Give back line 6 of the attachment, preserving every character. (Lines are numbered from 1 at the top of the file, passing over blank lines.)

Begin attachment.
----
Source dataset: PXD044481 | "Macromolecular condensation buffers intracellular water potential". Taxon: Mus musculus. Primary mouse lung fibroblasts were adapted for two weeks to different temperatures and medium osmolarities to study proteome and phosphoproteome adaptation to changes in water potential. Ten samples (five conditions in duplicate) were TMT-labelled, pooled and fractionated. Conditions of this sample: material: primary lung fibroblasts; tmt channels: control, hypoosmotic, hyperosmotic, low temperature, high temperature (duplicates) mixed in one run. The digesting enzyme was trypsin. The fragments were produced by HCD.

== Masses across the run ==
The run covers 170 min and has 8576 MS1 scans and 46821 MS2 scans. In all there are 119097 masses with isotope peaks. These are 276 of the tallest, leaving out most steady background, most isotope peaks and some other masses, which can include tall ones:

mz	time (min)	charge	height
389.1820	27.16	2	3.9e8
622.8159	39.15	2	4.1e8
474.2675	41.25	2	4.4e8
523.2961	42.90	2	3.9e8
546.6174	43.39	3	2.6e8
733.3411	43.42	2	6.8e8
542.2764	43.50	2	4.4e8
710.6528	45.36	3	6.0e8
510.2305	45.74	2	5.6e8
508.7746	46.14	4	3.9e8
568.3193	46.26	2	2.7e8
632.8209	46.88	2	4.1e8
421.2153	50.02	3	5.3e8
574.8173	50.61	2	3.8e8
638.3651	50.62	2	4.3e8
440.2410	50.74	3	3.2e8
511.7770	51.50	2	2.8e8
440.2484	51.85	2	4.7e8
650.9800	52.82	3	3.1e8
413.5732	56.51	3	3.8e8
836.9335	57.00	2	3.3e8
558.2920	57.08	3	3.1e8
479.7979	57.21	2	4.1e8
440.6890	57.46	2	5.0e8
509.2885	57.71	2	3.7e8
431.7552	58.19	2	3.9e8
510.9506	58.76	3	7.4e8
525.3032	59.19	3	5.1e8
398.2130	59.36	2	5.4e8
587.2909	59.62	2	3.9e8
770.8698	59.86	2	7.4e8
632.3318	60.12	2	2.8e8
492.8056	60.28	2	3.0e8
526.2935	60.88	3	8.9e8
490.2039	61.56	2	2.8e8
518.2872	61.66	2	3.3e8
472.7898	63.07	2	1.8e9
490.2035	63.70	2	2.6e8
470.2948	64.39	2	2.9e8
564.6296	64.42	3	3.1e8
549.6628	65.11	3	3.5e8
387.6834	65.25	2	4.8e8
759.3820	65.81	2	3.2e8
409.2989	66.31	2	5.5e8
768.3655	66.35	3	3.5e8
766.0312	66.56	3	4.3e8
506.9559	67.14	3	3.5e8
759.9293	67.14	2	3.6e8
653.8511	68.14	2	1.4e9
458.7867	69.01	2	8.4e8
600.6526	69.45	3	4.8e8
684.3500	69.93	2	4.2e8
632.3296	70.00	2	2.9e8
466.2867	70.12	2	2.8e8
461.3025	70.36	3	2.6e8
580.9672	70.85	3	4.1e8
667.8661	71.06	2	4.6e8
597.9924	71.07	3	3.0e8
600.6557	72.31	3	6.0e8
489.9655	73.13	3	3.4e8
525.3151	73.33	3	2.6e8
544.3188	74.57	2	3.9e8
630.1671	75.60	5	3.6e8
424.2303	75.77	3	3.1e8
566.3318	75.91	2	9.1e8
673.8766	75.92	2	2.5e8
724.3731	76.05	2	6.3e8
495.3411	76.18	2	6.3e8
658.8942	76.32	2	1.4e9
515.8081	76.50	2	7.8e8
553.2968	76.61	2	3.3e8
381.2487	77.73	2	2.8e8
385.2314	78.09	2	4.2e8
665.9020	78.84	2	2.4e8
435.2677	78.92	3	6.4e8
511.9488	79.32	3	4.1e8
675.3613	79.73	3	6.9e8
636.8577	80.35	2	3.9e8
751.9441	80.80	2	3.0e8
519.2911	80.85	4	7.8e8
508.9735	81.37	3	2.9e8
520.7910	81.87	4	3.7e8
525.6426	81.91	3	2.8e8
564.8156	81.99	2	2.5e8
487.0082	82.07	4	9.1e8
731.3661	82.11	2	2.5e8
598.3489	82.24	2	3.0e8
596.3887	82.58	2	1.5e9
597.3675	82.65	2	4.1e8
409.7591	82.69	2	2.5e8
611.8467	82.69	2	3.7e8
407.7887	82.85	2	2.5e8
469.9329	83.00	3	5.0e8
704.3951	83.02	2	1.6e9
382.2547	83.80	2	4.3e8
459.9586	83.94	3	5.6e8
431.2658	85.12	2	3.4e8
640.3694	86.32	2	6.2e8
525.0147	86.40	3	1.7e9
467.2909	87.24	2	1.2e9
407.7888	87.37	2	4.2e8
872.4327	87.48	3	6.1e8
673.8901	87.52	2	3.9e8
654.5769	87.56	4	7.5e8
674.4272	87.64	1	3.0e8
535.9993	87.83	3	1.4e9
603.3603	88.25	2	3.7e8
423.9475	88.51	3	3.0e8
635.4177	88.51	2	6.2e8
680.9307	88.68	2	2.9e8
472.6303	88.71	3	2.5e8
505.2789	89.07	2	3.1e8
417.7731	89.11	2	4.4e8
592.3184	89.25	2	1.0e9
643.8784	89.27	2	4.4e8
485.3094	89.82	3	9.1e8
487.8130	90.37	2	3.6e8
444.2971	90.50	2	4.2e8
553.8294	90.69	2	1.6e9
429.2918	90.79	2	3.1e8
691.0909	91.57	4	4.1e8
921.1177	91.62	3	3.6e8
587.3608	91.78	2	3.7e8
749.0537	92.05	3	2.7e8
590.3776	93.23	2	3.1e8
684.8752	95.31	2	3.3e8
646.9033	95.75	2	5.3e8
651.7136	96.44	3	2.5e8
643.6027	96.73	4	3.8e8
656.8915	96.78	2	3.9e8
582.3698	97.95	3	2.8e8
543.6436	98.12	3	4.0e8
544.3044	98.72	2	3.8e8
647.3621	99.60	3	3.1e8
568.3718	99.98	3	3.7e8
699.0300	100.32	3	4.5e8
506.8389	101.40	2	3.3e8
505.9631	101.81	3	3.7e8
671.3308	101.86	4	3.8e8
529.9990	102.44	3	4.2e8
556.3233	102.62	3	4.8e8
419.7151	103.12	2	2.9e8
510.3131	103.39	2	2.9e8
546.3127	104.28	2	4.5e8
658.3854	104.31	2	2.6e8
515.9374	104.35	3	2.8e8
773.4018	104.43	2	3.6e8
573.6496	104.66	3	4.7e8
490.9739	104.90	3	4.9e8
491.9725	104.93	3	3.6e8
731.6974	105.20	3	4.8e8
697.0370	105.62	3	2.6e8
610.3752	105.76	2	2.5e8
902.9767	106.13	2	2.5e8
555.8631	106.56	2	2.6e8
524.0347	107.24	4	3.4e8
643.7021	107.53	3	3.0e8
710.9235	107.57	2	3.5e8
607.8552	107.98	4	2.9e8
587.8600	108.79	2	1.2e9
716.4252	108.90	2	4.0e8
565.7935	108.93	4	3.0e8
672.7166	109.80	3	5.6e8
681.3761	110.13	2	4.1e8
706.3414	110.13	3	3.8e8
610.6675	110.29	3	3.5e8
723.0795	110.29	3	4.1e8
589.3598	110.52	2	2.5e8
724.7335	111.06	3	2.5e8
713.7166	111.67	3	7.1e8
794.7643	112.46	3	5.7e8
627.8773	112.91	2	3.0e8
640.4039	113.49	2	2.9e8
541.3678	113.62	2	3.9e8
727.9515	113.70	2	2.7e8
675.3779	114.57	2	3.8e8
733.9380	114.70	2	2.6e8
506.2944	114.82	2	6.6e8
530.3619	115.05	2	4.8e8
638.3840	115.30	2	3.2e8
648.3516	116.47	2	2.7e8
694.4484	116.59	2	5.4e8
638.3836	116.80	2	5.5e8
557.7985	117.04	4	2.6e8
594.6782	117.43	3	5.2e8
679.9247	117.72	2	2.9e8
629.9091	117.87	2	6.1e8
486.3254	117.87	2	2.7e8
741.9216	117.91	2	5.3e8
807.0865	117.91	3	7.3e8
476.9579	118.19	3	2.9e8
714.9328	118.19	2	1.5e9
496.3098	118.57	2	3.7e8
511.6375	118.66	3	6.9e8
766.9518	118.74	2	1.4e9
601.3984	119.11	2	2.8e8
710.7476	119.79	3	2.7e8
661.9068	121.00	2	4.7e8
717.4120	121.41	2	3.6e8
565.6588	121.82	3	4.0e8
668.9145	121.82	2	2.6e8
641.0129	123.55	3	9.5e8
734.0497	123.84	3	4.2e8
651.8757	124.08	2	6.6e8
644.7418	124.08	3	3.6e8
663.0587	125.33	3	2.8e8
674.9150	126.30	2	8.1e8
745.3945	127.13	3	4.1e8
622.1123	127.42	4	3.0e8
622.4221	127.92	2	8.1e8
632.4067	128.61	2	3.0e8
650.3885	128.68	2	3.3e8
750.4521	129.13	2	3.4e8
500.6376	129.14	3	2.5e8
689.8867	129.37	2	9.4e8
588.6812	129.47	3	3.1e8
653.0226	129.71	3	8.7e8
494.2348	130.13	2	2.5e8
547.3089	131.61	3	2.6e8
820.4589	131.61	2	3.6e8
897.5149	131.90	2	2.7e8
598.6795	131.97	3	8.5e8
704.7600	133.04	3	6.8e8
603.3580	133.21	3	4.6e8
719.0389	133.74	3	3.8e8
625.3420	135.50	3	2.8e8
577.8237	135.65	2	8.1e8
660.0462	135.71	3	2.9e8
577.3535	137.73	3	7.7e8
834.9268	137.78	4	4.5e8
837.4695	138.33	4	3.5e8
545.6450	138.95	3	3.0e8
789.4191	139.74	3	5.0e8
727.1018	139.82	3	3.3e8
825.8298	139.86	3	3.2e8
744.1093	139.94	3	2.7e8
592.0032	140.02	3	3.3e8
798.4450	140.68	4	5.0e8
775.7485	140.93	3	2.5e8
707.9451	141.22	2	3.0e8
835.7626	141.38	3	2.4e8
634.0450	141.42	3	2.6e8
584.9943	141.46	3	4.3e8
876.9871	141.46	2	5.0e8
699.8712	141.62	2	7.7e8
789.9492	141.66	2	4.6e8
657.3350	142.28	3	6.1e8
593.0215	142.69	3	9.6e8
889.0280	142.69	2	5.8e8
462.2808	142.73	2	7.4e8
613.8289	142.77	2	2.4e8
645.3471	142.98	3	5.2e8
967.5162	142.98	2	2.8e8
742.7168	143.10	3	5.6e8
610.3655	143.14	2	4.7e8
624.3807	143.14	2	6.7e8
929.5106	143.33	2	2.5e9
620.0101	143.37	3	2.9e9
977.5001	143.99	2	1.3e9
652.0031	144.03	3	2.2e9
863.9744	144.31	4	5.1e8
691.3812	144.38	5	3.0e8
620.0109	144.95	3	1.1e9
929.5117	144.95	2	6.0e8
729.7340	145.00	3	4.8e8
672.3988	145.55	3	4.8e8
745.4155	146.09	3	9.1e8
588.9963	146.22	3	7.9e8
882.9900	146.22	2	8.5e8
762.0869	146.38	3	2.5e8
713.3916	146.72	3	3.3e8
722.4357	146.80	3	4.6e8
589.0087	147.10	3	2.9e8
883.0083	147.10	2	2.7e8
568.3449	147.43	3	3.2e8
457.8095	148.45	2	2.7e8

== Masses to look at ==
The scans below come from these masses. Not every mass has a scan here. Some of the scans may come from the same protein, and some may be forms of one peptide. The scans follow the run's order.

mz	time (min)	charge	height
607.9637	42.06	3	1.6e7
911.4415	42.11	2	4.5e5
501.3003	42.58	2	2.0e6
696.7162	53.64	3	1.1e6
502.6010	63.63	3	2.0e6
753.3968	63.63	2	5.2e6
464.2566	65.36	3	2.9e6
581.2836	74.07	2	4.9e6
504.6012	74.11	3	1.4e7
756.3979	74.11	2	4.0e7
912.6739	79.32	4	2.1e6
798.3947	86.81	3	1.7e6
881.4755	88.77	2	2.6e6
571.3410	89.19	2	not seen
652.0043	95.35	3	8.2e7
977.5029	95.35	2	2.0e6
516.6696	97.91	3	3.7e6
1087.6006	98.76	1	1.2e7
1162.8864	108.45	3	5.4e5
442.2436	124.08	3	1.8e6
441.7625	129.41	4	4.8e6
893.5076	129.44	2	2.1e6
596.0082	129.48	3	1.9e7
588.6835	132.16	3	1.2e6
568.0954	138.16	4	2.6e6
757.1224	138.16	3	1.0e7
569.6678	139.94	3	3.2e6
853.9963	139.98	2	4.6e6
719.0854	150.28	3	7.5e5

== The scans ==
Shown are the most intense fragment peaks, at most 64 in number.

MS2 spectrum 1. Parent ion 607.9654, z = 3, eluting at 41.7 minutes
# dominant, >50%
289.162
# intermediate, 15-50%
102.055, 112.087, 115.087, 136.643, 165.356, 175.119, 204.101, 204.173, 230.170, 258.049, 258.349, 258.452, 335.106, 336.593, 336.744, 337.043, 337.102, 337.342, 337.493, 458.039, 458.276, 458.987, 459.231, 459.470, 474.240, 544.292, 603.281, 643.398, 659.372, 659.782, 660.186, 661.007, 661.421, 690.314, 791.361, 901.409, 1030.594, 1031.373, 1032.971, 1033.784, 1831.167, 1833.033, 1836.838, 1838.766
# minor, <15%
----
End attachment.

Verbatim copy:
622.8159	39.15	2	4.1e8